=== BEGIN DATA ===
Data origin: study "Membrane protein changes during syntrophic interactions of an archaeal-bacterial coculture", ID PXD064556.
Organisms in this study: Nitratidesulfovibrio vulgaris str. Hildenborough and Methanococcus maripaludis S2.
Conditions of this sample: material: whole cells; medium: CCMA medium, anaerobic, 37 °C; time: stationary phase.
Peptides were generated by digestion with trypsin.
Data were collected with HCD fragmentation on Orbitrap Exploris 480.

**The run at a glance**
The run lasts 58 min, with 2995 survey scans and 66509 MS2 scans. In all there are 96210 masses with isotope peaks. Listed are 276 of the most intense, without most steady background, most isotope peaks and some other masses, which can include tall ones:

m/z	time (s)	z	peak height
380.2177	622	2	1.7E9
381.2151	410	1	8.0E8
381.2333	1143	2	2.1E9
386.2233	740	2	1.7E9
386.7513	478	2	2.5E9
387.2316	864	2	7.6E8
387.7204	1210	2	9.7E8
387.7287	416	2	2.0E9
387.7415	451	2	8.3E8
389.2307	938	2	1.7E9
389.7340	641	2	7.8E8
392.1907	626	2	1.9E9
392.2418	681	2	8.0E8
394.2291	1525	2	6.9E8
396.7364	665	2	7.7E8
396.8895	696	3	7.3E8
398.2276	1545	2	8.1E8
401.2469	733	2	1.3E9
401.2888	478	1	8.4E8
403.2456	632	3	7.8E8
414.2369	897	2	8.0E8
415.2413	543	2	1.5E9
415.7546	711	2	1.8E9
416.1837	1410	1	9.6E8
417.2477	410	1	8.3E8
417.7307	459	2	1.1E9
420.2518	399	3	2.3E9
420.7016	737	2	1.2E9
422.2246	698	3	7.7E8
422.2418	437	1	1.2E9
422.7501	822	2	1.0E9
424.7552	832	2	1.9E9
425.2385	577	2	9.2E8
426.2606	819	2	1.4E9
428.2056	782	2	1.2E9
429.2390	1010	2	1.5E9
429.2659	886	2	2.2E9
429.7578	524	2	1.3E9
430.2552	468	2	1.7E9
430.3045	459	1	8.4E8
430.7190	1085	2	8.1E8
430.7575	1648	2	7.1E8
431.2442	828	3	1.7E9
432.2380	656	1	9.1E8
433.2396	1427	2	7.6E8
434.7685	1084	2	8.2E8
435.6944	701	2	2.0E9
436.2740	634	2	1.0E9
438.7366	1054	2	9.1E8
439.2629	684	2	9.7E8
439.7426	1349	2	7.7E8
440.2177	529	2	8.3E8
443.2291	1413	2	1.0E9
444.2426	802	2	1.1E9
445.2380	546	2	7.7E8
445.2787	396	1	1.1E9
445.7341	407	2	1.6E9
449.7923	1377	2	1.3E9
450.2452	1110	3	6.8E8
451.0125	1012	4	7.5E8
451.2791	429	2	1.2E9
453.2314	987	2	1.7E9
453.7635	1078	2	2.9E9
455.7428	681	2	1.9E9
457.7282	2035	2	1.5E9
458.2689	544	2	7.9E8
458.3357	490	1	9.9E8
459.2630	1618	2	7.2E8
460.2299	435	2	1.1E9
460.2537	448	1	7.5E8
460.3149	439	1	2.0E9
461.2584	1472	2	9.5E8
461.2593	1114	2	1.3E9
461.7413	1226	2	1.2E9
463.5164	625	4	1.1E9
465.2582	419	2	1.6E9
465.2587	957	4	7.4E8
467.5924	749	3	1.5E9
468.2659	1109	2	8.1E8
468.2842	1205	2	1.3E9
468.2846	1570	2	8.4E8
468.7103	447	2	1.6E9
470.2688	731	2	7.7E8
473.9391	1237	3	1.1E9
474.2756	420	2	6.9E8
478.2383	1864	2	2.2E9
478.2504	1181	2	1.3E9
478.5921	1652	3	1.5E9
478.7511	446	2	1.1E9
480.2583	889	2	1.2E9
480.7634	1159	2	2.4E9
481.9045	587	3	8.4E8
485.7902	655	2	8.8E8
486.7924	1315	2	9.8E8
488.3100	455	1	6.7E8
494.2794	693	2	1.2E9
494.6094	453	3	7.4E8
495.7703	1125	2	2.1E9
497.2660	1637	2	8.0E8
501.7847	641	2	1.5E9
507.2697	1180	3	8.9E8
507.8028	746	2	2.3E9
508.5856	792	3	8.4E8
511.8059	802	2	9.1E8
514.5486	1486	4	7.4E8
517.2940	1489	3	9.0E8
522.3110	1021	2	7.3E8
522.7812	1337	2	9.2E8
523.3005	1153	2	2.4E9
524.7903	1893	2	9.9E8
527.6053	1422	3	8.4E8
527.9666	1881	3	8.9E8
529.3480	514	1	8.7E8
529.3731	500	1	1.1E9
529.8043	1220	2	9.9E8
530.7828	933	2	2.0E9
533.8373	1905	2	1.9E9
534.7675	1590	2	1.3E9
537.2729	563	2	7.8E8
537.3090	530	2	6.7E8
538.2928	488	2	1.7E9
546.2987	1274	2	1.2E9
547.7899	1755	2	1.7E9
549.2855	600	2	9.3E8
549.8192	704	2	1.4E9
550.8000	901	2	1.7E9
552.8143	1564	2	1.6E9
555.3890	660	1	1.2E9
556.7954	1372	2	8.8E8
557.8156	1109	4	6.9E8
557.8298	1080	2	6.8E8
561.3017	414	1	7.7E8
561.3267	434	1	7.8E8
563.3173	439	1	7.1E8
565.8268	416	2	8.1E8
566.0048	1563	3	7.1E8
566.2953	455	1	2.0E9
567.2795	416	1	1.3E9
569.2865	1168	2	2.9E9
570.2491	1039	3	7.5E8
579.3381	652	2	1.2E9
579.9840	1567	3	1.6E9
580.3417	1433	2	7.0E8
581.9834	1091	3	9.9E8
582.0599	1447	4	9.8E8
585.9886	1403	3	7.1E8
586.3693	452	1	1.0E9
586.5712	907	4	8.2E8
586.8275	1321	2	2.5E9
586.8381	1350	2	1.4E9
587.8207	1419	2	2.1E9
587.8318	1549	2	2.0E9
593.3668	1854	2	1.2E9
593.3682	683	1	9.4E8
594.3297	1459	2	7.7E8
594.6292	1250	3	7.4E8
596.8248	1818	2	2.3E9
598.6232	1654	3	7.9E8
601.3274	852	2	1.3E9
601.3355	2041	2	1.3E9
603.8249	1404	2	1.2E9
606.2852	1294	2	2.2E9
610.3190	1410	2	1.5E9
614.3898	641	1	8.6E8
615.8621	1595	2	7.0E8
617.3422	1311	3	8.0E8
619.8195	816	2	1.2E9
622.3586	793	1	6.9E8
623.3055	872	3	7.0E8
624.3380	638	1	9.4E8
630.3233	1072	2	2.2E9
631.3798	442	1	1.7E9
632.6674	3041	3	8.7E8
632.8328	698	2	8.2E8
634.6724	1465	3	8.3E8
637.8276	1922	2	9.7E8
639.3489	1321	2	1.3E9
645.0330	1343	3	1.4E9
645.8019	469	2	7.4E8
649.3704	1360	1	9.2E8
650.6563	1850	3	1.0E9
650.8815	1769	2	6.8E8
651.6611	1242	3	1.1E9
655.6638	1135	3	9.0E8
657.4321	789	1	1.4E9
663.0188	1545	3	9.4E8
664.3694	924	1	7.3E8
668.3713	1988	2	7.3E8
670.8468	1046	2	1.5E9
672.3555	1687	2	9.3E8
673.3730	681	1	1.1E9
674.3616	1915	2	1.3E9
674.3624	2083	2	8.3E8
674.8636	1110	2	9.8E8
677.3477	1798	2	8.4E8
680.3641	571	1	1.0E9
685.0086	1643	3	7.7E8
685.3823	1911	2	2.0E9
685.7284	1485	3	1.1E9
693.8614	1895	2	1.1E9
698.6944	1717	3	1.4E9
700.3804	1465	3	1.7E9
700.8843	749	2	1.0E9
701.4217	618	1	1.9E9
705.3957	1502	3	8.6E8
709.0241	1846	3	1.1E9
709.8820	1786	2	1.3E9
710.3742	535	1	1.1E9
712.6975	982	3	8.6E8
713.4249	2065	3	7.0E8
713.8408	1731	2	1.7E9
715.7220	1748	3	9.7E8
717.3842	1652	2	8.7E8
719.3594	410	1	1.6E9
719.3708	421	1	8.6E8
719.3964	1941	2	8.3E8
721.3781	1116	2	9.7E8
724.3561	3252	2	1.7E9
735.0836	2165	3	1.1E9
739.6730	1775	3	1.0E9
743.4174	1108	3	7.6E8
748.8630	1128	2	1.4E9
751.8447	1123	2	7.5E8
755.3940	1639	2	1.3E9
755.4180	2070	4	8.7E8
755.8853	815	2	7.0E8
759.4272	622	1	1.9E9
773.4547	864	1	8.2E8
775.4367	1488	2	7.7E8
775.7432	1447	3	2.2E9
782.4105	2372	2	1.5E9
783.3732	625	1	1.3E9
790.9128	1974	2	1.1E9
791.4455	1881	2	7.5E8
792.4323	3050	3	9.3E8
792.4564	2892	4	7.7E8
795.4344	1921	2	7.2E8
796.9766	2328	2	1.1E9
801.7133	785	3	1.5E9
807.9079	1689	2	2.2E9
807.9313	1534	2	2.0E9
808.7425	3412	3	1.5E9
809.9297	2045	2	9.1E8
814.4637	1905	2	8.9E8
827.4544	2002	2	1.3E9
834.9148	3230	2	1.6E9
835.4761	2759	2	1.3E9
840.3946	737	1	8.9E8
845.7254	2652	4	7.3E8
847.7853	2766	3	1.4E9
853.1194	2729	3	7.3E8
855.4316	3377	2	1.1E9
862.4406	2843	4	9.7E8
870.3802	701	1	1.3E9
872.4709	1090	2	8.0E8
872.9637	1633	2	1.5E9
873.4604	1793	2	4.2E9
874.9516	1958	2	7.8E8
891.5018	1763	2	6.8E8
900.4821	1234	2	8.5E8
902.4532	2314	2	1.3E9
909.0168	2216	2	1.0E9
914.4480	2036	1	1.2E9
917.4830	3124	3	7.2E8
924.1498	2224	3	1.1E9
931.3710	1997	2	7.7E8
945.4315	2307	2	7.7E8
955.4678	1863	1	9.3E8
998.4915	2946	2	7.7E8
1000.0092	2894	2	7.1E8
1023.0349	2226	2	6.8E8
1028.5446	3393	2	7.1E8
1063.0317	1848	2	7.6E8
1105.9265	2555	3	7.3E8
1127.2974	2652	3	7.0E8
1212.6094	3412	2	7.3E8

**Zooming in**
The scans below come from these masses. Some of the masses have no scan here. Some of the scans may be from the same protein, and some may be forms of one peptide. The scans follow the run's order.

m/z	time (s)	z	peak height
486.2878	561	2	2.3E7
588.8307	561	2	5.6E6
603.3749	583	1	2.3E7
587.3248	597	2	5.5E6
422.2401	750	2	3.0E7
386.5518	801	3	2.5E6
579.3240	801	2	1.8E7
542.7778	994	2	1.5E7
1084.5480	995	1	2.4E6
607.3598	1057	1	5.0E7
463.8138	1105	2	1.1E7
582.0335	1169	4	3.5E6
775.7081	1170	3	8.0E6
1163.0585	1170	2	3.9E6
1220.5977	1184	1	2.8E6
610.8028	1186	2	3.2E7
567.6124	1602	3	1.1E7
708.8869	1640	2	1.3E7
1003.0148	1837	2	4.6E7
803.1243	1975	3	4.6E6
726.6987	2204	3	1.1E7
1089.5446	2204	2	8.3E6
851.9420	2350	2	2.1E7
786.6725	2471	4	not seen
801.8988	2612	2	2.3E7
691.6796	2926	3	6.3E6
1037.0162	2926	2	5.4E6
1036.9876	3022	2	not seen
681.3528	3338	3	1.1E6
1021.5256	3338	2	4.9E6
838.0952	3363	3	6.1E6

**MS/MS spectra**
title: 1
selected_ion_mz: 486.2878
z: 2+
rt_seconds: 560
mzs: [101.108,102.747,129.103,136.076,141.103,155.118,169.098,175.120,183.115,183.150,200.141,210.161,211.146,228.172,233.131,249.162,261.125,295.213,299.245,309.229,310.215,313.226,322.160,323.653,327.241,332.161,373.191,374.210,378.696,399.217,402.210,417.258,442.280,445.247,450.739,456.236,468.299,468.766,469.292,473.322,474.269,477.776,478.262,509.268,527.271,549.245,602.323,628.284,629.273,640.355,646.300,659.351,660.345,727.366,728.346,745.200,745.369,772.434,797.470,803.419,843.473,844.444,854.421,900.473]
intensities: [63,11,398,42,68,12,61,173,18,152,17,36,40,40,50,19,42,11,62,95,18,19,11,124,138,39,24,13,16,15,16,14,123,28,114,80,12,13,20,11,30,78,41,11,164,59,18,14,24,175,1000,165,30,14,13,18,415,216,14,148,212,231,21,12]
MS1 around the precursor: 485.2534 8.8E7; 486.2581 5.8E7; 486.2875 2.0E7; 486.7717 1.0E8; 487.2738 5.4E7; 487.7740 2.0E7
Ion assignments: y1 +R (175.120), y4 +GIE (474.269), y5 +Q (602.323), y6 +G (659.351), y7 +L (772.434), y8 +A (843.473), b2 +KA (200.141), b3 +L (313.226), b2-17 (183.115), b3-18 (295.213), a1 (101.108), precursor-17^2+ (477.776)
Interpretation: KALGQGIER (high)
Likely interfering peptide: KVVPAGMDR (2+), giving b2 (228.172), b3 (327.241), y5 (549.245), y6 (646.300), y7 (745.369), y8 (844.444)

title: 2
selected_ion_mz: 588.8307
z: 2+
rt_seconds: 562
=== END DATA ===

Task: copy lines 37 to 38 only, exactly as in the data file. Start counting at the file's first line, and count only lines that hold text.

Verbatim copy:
422.2246	698	3	7.7E8
422.2418	437	1	1.2E9